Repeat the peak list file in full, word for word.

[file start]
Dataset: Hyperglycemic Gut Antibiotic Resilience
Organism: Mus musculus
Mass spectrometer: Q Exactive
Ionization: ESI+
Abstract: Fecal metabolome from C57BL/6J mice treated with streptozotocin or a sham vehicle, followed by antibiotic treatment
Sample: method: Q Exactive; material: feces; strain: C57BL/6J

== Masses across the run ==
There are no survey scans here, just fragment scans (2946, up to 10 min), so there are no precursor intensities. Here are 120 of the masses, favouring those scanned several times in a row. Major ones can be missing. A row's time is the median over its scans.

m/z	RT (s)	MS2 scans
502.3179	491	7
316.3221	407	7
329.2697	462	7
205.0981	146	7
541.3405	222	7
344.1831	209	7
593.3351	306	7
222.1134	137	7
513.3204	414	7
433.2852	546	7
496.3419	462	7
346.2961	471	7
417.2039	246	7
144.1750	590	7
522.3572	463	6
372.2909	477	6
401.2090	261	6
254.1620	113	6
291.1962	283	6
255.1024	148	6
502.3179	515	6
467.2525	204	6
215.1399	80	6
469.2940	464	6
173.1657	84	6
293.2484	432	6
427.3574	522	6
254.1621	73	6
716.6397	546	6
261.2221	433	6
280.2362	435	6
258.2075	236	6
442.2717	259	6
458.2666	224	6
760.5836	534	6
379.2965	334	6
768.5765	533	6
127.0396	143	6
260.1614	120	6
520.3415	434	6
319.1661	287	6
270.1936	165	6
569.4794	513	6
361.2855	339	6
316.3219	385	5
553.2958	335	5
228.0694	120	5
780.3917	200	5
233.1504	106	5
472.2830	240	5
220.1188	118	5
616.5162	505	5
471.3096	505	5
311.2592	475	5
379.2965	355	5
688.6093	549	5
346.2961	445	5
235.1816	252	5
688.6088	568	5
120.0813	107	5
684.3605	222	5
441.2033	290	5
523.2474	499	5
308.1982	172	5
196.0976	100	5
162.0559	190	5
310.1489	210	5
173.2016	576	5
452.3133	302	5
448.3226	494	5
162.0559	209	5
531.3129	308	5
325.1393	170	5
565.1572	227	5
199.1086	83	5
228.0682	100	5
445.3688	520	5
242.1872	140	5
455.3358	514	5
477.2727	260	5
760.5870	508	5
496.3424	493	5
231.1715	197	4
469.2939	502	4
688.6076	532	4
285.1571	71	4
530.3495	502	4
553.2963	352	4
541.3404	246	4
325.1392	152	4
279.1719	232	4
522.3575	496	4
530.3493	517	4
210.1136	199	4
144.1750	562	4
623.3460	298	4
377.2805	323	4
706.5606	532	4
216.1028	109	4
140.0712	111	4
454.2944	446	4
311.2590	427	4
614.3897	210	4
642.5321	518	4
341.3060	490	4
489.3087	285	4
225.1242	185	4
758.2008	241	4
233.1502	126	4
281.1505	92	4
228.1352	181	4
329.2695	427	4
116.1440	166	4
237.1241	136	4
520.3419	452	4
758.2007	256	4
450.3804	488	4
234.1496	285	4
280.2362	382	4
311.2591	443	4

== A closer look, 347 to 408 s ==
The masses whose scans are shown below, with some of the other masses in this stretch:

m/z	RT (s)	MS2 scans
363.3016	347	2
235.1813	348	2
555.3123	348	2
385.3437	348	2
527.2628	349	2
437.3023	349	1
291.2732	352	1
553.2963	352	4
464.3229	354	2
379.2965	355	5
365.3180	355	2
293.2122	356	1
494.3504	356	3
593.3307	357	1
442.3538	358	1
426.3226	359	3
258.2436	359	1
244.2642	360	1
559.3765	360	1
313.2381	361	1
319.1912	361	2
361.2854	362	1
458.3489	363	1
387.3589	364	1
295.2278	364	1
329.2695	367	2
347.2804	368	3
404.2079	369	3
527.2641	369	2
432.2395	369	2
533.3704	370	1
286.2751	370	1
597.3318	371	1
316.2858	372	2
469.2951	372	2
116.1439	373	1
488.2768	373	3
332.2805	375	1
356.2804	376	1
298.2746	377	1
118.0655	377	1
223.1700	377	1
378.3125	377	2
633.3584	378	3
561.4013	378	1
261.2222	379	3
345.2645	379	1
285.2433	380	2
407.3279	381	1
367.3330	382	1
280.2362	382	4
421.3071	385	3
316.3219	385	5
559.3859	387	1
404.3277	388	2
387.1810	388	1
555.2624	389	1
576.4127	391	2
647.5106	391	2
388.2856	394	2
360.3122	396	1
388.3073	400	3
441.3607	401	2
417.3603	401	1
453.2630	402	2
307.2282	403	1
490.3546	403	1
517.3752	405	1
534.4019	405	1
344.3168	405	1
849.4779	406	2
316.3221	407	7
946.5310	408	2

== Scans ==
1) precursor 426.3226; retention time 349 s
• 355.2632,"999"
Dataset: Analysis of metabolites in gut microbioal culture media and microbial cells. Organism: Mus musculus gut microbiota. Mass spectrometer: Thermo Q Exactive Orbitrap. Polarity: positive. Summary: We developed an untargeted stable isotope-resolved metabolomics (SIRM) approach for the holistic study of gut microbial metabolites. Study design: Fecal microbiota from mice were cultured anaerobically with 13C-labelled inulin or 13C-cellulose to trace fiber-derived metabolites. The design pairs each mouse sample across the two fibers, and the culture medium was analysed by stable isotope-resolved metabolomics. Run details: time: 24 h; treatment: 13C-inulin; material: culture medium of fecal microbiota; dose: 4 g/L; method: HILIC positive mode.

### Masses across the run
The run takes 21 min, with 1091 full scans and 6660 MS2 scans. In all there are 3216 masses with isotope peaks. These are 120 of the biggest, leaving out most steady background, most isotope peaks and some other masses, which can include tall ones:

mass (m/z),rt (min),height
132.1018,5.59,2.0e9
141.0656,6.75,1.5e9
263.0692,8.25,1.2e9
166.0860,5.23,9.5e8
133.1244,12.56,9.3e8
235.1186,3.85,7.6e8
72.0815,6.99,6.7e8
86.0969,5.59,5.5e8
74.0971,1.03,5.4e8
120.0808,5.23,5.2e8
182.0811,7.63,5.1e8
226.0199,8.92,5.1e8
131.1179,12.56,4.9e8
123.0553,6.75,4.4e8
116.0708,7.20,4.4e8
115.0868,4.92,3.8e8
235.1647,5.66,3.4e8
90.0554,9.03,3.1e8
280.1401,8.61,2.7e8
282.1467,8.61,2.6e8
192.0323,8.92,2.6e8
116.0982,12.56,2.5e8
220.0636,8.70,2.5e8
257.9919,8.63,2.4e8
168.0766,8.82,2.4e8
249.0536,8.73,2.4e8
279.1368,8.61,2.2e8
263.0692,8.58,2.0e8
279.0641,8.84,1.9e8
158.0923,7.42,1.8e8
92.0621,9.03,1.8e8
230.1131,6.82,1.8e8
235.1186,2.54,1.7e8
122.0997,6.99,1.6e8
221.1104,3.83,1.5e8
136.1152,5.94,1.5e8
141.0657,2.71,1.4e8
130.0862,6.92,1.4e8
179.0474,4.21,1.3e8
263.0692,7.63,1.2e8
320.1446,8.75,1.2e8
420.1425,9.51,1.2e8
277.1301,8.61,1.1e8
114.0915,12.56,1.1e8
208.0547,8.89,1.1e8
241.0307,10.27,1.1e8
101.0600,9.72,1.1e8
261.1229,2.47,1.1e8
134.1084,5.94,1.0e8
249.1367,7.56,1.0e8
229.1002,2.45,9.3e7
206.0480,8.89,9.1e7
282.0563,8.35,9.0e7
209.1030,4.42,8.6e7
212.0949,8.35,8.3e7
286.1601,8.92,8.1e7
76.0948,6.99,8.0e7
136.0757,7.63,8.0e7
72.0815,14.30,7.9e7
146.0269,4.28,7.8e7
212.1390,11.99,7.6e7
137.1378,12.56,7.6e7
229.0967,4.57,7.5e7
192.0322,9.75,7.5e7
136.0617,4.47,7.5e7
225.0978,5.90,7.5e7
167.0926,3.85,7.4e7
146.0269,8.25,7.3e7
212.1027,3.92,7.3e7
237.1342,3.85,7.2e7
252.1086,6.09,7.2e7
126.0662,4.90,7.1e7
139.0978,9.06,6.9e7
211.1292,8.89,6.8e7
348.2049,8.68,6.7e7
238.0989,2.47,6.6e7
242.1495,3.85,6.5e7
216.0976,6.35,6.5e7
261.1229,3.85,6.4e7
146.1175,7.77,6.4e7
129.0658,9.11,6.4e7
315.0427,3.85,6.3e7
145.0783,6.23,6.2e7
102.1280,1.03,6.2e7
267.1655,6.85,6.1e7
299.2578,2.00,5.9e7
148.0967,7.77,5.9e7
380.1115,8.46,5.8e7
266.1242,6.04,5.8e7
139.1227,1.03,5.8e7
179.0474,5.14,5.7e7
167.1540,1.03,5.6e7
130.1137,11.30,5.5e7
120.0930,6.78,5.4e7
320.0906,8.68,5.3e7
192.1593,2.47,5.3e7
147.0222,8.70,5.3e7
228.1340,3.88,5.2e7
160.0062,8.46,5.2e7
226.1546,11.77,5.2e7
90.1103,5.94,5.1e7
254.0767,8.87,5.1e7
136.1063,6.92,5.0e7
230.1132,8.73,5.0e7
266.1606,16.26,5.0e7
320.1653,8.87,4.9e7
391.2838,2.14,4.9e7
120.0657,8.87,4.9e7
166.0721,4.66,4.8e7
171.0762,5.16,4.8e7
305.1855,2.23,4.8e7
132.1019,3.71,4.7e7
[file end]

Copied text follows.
Dataset: Hyperglycemic Gut Antibiotic Resilience
Organism: Mus musculus
Mass spectrometer: Q Exactive
Ionization: ESI+
Abstract: Fecal metabolome from C57BL/6J mice treated with streptozotocin or a sham vehicle, followed by antibiotic treatment
Sample: method: Q Exactive; material: feces; strain: C57BL/6J

== Masses across the run ==
There are no survey scans here, just fragment scans (2946, up to 10 min), so there are no precursor intensities. Here are 120 of the masses, favouring those scanned several times in a row. Major ones can be missing. A row's time is the median over its scans.

m/z	RT (s)	MS2 scans
502.3179	491	7
316.3221	407	7
329.2697	462	7
205.0981	146	7
541.3405	222	7
344.1831	209	7
593.3351	306	7
222.1134	137	7
513.3204	414	7
433.2852	546	7
496.3419	462	7
346.2961	471	7
417.2039	246	7
144.1750	590	7
522.3572	463	6
372.2909	477	6
401.2090	261	6
254.1620	113	6
291.1962	283	6
255.1024	148	6
502.3179	515	6
467.2525	204	6
215.1399	80	6
469.2940	464	6
173.1657	84	6
293.2484	432	6
427.3574	522	6
254.1621	73	6
716.6397	546	6
261.2221	433	6
280.2362	435	6
258.2075	236	6
442.2717	259	6
458.2666	224	6
760.5836	534	6
379.2965	334	6
768.5765	533	6
127.0396	143	6
260.1614	120	6
520.3415	434	6
319.1661	287	6
270.1936	165	6
569.4794	513	6
361.2855	339	6
316.3219	385	5
553.2958	335	5
228.0694	120	5
780.3917	200	5
233.1504	106	5
472.2830	240	5
220.1188	118	5
616.5162	505	5
471.3096	505	5
311.2592	475	5
379.2965	355	5
688.6093	549	5
346.2961	445	5
235.1816	252	5
688.6088	568	5
120.0813	107	5
684.3605	222	5
441.2033	290	5
523.2474	499	5
308.1982	172	5
196.0976	100	5
162.0559	190	5
310.1489	210	5
173.2016	576	5
452.3133	302	5
448.3226	494	5
162.0559	209	5
531.3129	308	5
325.1393	170	5
565.1572	227	5
199.1086	83	5
228.0682	100	5
445.3688	520	5
242.1872	140	5
455.3358	514	5
477.2727	260	5
760.5870	508	5
496.3424	493	5
231.1715	197	4
469.2939	502	4
688.6076	532	4
285.1571	71	4
530.3495	502	4
553.2963	352	4
541.3404	246	4
325.1392	152	4
279.1719	232	4
522.3575	496	4
530.3493	517	4
210.1136	199	4
144.1750	562	4
623.3460	298	4
377.2805	323	4
706.5606	532	4
216.1028	109	4
140.0712	111	4
454.2944	446	4
311.2590	427	4
614.3897	210	4
642.5321	518	4
341.3060	490	4
489.3087	285	4
225.1242	185	4
758.2008	241	4
233.1502	126	4
281.1505	92	4
228.1352	181	4
329.2695	427	4
116.1440	166	4
237.1241	136	4
520.3419	452	4
758.2007	256	4
450.3804	488	4
234.1496	285	4
280.2362	382	4
311.2591	443	4

== A closer look, 347 to 408 s ==
The masses whose scans are shown below, with some of the other masses in this stretch:

m/z	RT (s)	MS2 scans
363.3016	347	2
235.1813	348	2
555.3123	348	2
385.3437	348	2
527.2628	349	2
437.3023	349	1
291.2732	352	1
553.2963	352	4
464.3229	354	2
379.2965	355	5
365.3180	355	2
293.2122	356	1
494.3504	356	3
593.3307	357	1
442.3538	358	1
426.3226	359	3
258.2436	359	1
244.2642	360	1
559.3765	360	1
313.2381	361	1
319.1912	361	2
361.2854	362	1
458.3489	363	1
387.3589	364	1
295.2278	364	1
329.2695	367	2
347.2804	368	3
404.2079	369	3
527.2641	369	2
432.2395	369	2
533.3704	370	1
286.2751	370	1
597.3318	371	1
316.2858	372	2
469.2951	372	2
116.1439	373	1
488.2768	373	3
332.2805	375	1
356.2804	376	1
298.2746	377	1
118.0655	377	1
223.1700	377	1
378.3125	377	2
633.3584	378	3
561.4013	378	1
261.2222	379	3
345.2645	379	1
285.2433	380	2
407.3279	381	1
367.3330	382	1
280.2362	382	4
421.3071	385	3
316.3219	385	5
559.3859	387	1
404.3277	388	2
387.1810	388	1
555.2624	389	1
576.4127	391	2
647.5106	391	2
388.2856	394	2
360.3122	396	1
388.3073	400	3
441.3607	401	2
417.3603	401	1
453.2630	402	2
307.2282	403	1
490.3546	403	1
517.3752	405	1
534.4019	405	1
344.3168	405	1
849.4779	406	2
316.3221	407	7
946.5310	408	2

== Scans ==
1) precursor 426.3226; retention time 349 s
• 355.2632,"999"
Dataset: Analysis of metabolites in gut microbioal culture media and microbial cells. Organism: Mus musculus gut microbiota. Mass spectrometer: Thermo Q Exactive Orbitrap. Polarity: positive. Summary: We developed an untargeted stable isotope-resolved metabolomics (SIRM) approach for the holistic study of gut microbial metabolites. Study design: Fecal microbiota from mice were cultured anaerobically with 13C-labelled inulin or 13C-cellulose to trace fiber-derived metabolites. The design pairs each mouse sample across the two fibers, and the culture medium was analysed by stable isotope-resolved metabolomics. Run details: time: 24 h; treatment: 13C-inulin; material: culture medium of fecal microbiota; dose: 4 g/L; method: HILIC positive mode.

### Masses across the run
The run takes 21 min, with 1091 full scans and 6660 MS2 scans. In all there are 3216 masses with isotope peaks. These are 120 of the biggest, leaving out most steady background, most isotope peaks and some other masses, which can include tall ones:

mass (m/z),rt (min),height
132.1018,5.59,2.0e9
141.0656,6.75,1.5e9
263.0692,8.25,1.2e9
166.0860,5.23,9.5e8
133.1244,12.56,9.3e8
235.1186,3.85,7.6e8
72.0815,6.99,6.7e8
86.0969,5.59,5.5e8
74.0971,1.03,5.4e8
120.0808,5.23,5.2e8
182.0811,7.63,5.1e8
226.0199,8.92,5.1e8
131.1179,12.56,4.9e8
123.0553,6.75,4.4e8
116.0708,7.20,4.4e8
115.0868,4.92,3.8e8
235.1647,5.66,3.4e8
90.0554,9.03,3.1e8
280.1401,8.61,2.7e8
282.1467,8.61,2.6e8
192.0323,8.92,2.6e8
116.0982,12.56,2.5e8
220.0636,8.70,2.5e8
257.9919,8.63,2.4e8
168.0766,8.82,2.4e8
249.0536,8.73,2.4e8
279.1368,8.61,2.2e8
263.0692,8.58,2.0e8
279.0641,8.84,1.9e8
158.0923,7.42,1.8e8
92.0621,9.03,1.8e8
230.1131,6.82,1.8e8
235.1186,2.54,1.7e8
122.0997,6.99,1.6e8
221.1104,3.83,1.5e8
136.1152,5.94,1.5e8
141.0657,2.71,1.4e8
130.0862,6.92,1.4e8
179.0474,4.21,1.3e8
263.0692,7.63,1.2e8
320.1446,8.75,1.2e8
420.1425,9.51,1.2e8
277.1301,8.61,1.1e8
114.0915,12.56,1.1e8
208.0547,8.89,1.1e8
241.0307,10.27,1.1e8
101.0600,9.72,1.1e8
261.1229,2.47,1.1e8
134.1084,5.94,1.0e8
249.1367,7.56,1.0e8
229.1002,2.45,9.3e7
206.0480,8.89,9.1e7
282.0563,8.35,9.0e7
209.1030,4.42,8.6e7
212.0949,8.35,8.3e7
286.1601,8.92,8.1e7
76.0948,6.99,8.0e7
136.0757,7.63,8.0e7
72.0815,14.30,7.9e7
146.0269,4.28,7.8e7
212.1390,11.99,7.6e7
137.1378,12.56,7.6e7
229.0967,4.57,7.5e7
192.0322,9.75,7.5e7
136.0617,4.47,7.5e7
225.0978,5.90,7.5e7
167.0926,3.85,7.4e7
146.0269,8.25,7.3e7
212.1027,3.92,7.3e7
237.1342,3.85,7.2e7
252.1086,6.09,7.2e7
126.0662,4.90,7.1e7
139.0978,9.06,6.9e7
211.1292,8.89,6.8e7
348.2049,8.68,6.7e7
238.0989,2.47,6.6e7
242.1495,3.85,6.5e7
216.0976,6.35,6.5e7
261.1229,3.85,6.4e7
146.1175,7.77,6.4e7
129.0658,9.11,6.4e7
315.0427,3.85,6.3e7
145.0783,6.23,6.2e7
102.1280,1.03,6.2e7
267.1655,6.85,6.1e7
299.2578,2.00,5.9e7
148.0967,7.77,5.9e7
380.1115,8.46,5.8e7
266.1242,6.04,5.8e7
139.1227,1.03,5.8e7
179.0474,5.14,5.7e7
167.1540,1.03,5.6e7
130.1137,11.30,5.5e7
120.0930,6.78,5.4e7
320.0906,8.68,5.3e7
192.1593,2.47,5.3e7
147.0222,8.70,5.3e7
228.1340,3.88,5.2e7
160.0062,8.46,5.2e7
226.1546,11.77,5.2e7
90.1103,5.94,5.1e7
254.0767,8.87,5.1e7
136.1063,6.92,5.0e7
230.1132,8.73,5.0e7
266.1606,16.26,5.0e7
320.1653,8.87,4.9e7
391.2838,2.14,4.9e7
120.0657,8.87,4.9e7
166.0721,4.66,4.8e7
171.0762,5.16,4.8e7
305.1855,2.23,4.8e7
132.1019,3.71,4.7e7